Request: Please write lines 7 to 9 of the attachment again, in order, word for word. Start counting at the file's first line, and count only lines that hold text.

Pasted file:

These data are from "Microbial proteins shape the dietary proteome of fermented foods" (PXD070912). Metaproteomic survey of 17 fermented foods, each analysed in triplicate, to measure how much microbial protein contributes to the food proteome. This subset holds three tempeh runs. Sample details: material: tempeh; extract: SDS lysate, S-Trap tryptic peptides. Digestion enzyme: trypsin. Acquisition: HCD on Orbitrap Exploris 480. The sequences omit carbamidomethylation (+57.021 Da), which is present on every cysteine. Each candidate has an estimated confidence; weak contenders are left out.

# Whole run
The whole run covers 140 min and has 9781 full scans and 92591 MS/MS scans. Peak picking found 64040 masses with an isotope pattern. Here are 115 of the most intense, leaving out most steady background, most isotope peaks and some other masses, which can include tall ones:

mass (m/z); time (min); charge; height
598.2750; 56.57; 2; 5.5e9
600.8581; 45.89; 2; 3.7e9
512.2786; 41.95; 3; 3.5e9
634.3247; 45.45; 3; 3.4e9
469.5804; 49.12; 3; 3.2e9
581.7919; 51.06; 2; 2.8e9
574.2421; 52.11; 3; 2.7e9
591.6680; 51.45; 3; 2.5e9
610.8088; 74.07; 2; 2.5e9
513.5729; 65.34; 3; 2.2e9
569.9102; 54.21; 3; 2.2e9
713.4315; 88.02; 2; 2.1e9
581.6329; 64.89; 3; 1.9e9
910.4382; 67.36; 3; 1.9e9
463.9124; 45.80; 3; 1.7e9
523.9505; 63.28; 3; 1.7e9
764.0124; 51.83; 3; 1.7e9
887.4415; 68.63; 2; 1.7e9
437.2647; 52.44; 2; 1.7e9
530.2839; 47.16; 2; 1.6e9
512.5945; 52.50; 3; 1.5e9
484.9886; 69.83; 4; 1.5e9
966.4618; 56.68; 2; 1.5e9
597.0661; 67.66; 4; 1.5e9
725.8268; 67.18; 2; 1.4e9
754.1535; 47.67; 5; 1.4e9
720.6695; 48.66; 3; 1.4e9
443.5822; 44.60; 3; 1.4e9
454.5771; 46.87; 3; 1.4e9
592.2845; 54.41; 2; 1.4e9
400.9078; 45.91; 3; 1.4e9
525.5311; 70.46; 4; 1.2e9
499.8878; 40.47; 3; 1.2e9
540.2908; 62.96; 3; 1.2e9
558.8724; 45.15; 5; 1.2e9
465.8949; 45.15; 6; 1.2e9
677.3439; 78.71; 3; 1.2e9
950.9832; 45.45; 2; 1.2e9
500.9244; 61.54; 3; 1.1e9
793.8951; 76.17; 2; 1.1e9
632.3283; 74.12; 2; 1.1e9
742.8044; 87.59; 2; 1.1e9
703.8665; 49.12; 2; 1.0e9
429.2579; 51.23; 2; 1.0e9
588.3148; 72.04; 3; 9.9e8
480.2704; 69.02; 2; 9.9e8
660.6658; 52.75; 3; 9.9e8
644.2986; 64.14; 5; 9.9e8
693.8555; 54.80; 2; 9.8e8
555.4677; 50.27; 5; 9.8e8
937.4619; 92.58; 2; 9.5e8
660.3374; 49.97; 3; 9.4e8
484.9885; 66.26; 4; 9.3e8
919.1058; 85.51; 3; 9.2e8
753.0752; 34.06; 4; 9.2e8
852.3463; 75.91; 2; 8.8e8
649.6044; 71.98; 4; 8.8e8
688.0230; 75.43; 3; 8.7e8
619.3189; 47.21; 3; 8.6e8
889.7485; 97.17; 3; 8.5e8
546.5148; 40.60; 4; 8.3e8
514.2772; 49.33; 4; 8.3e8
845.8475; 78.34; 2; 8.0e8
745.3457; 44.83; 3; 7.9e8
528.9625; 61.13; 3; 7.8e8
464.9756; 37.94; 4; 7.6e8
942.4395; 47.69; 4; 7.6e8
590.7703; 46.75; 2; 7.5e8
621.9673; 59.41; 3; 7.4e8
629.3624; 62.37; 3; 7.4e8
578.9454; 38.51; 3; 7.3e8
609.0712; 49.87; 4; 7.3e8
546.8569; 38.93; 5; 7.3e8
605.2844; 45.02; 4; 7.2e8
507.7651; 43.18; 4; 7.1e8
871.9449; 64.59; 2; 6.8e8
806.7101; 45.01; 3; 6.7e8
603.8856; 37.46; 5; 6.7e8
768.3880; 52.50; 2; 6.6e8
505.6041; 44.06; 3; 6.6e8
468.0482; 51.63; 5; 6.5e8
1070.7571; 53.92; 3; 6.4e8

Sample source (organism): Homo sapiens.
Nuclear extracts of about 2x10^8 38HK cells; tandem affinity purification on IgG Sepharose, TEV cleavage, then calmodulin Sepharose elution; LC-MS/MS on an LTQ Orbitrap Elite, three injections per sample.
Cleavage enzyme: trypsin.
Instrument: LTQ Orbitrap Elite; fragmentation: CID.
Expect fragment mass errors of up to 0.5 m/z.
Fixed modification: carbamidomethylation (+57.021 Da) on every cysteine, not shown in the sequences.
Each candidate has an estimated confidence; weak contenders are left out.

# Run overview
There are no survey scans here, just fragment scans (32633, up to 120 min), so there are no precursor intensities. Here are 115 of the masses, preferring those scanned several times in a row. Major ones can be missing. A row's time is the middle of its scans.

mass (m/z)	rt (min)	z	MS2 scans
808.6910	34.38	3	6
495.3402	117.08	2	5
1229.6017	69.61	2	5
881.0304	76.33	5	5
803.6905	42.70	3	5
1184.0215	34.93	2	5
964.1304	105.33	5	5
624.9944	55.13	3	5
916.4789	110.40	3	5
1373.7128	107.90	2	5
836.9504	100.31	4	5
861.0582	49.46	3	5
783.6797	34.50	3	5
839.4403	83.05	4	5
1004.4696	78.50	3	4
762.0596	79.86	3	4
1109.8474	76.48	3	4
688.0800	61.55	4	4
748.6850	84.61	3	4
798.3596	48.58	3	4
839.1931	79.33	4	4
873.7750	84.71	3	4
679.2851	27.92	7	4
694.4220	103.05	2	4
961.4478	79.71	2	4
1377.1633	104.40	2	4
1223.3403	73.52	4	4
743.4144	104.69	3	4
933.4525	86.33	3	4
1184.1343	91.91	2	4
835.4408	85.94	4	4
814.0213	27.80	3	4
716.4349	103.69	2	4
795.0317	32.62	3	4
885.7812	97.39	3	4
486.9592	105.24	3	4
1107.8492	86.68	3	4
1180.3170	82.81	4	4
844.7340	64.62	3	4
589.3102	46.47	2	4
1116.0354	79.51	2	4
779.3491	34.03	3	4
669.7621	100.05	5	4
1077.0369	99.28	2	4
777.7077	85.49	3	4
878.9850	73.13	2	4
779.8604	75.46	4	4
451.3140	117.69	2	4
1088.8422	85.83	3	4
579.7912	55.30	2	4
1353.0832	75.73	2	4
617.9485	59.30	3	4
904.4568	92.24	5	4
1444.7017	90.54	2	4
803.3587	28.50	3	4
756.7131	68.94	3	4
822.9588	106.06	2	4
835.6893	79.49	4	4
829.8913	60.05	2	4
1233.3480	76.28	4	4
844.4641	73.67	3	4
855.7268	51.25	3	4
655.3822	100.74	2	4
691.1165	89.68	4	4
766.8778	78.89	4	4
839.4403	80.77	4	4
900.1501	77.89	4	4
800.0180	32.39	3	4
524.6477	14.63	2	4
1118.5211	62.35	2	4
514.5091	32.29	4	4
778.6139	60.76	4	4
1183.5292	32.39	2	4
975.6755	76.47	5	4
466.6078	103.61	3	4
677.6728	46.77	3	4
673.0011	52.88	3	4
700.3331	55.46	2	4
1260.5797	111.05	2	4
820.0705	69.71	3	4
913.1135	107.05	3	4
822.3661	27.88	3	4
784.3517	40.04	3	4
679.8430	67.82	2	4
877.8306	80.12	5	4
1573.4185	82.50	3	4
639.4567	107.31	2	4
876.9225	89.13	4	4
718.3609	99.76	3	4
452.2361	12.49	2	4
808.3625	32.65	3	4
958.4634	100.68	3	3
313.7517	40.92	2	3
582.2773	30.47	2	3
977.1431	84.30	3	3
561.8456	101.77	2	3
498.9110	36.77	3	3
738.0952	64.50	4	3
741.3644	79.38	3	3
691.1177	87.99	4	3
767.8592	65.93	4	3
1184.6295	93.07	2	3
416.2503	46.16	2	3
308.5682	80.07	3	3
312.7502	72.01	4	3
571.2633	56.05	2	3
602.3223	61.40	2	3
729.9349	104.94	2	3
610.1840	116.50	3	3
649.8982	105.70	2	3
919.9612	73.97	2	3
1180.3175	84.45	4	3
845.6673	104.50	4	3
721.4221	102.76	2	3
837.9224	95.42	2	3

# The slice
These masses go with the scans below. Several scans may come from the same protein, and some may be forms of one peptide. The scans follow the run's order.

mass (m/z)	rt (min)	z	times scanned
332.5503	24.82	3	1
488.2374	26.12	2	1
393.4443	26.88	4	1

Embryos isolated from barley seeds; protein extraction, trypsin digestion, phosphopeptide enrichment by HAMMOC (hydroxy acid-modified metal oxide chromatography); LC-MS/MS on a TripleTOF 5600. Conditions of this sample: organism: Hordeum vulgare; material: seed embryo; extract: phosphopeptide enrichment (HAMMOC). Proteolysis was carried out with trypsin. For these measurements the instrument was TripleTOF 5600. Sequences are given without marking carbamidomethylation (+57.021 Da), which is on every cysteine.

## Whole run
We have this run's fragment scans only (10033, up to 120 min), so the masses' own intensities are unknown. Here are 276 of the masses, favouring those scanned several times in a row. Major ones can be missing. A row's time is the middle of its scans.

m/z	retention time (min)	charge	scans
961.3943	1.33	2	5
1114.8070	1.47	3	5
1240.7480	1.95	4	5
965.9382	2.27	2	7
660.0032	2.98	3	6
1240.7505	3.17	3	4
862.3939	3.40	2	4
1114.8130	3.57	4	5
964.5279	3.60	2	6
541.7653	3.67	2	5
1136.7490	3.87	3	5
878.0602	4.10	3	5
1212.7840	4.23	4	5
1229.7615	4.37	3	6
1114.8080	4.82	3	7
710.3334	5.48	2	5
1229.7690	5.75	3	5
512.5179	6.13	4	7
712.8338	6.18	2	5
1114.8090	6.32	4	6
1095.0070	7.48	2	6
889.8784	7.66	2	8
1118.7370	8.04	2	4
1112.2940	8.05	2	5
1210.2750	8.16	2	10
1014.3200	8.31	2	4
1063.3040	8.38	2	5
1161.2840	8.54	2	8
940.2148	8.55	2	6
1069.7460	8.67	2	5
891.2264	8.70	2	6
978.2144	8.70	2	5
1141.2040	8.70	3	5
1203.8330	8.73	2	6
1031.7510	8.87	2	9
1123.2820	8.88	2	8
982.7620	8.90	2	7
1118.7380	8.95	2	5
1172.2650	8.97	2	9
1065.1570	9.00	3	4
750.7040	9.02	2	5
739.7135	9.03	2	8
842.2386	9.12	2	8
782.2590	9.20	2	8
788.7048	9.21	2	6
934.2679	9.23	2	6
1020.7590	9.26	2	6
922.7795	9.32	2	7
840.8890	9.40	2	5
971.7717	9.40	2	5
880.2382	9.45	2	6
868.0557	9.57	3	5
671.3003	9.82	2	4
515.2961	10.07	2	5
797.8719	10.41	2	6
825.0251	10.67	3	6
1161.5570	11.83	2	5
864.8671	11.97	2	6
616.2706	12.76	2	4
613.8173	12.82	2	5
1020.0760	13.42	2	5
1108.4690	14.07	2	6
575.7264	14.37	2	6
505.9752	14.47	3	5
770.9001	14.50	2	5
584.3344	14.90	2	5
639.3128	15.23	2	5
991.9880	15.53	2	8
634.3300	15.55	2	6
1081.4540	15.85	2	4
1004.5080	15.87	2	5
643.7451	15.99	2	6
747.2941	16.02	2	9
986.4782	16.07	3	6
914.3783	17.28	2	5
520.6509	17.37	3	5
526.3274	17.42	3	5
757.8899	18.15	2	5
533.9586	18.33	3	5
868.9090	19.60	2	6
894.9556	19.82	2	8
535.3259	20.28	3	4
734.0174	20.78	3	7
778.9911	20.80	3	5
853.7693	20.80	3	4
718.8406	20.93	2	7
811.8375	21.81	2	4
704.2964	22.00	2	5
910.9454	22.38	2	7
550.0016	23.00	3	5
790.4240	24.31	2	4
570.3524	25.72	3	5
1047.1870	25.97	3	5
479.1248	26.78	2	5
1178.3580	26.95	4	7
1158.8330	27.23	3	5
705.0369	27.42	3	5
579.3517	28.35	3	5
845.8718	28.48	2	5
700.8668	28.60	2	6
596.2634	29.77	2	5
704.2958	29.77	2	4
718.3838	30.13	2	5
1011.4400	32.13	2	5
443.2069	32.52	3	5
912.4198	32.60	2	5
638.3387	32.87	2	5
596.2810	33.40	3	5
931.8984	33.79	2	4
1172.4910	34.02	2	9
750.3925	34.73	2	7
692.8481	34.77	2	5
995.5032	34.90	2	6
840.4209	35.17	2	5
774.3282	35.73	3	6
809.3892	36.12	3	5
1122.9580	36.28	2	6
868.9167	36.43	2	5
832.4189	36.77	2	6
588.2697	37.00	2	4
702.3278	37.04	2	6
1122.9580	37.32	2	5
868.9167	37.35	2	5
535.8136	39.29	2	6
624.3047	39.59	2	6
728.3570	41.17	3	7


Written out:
512.2786; 41.95; 3; 3.5e9
634.3247; 45.45; 3; 3.4e9
469.5804; 49.12; 3; 3.2e9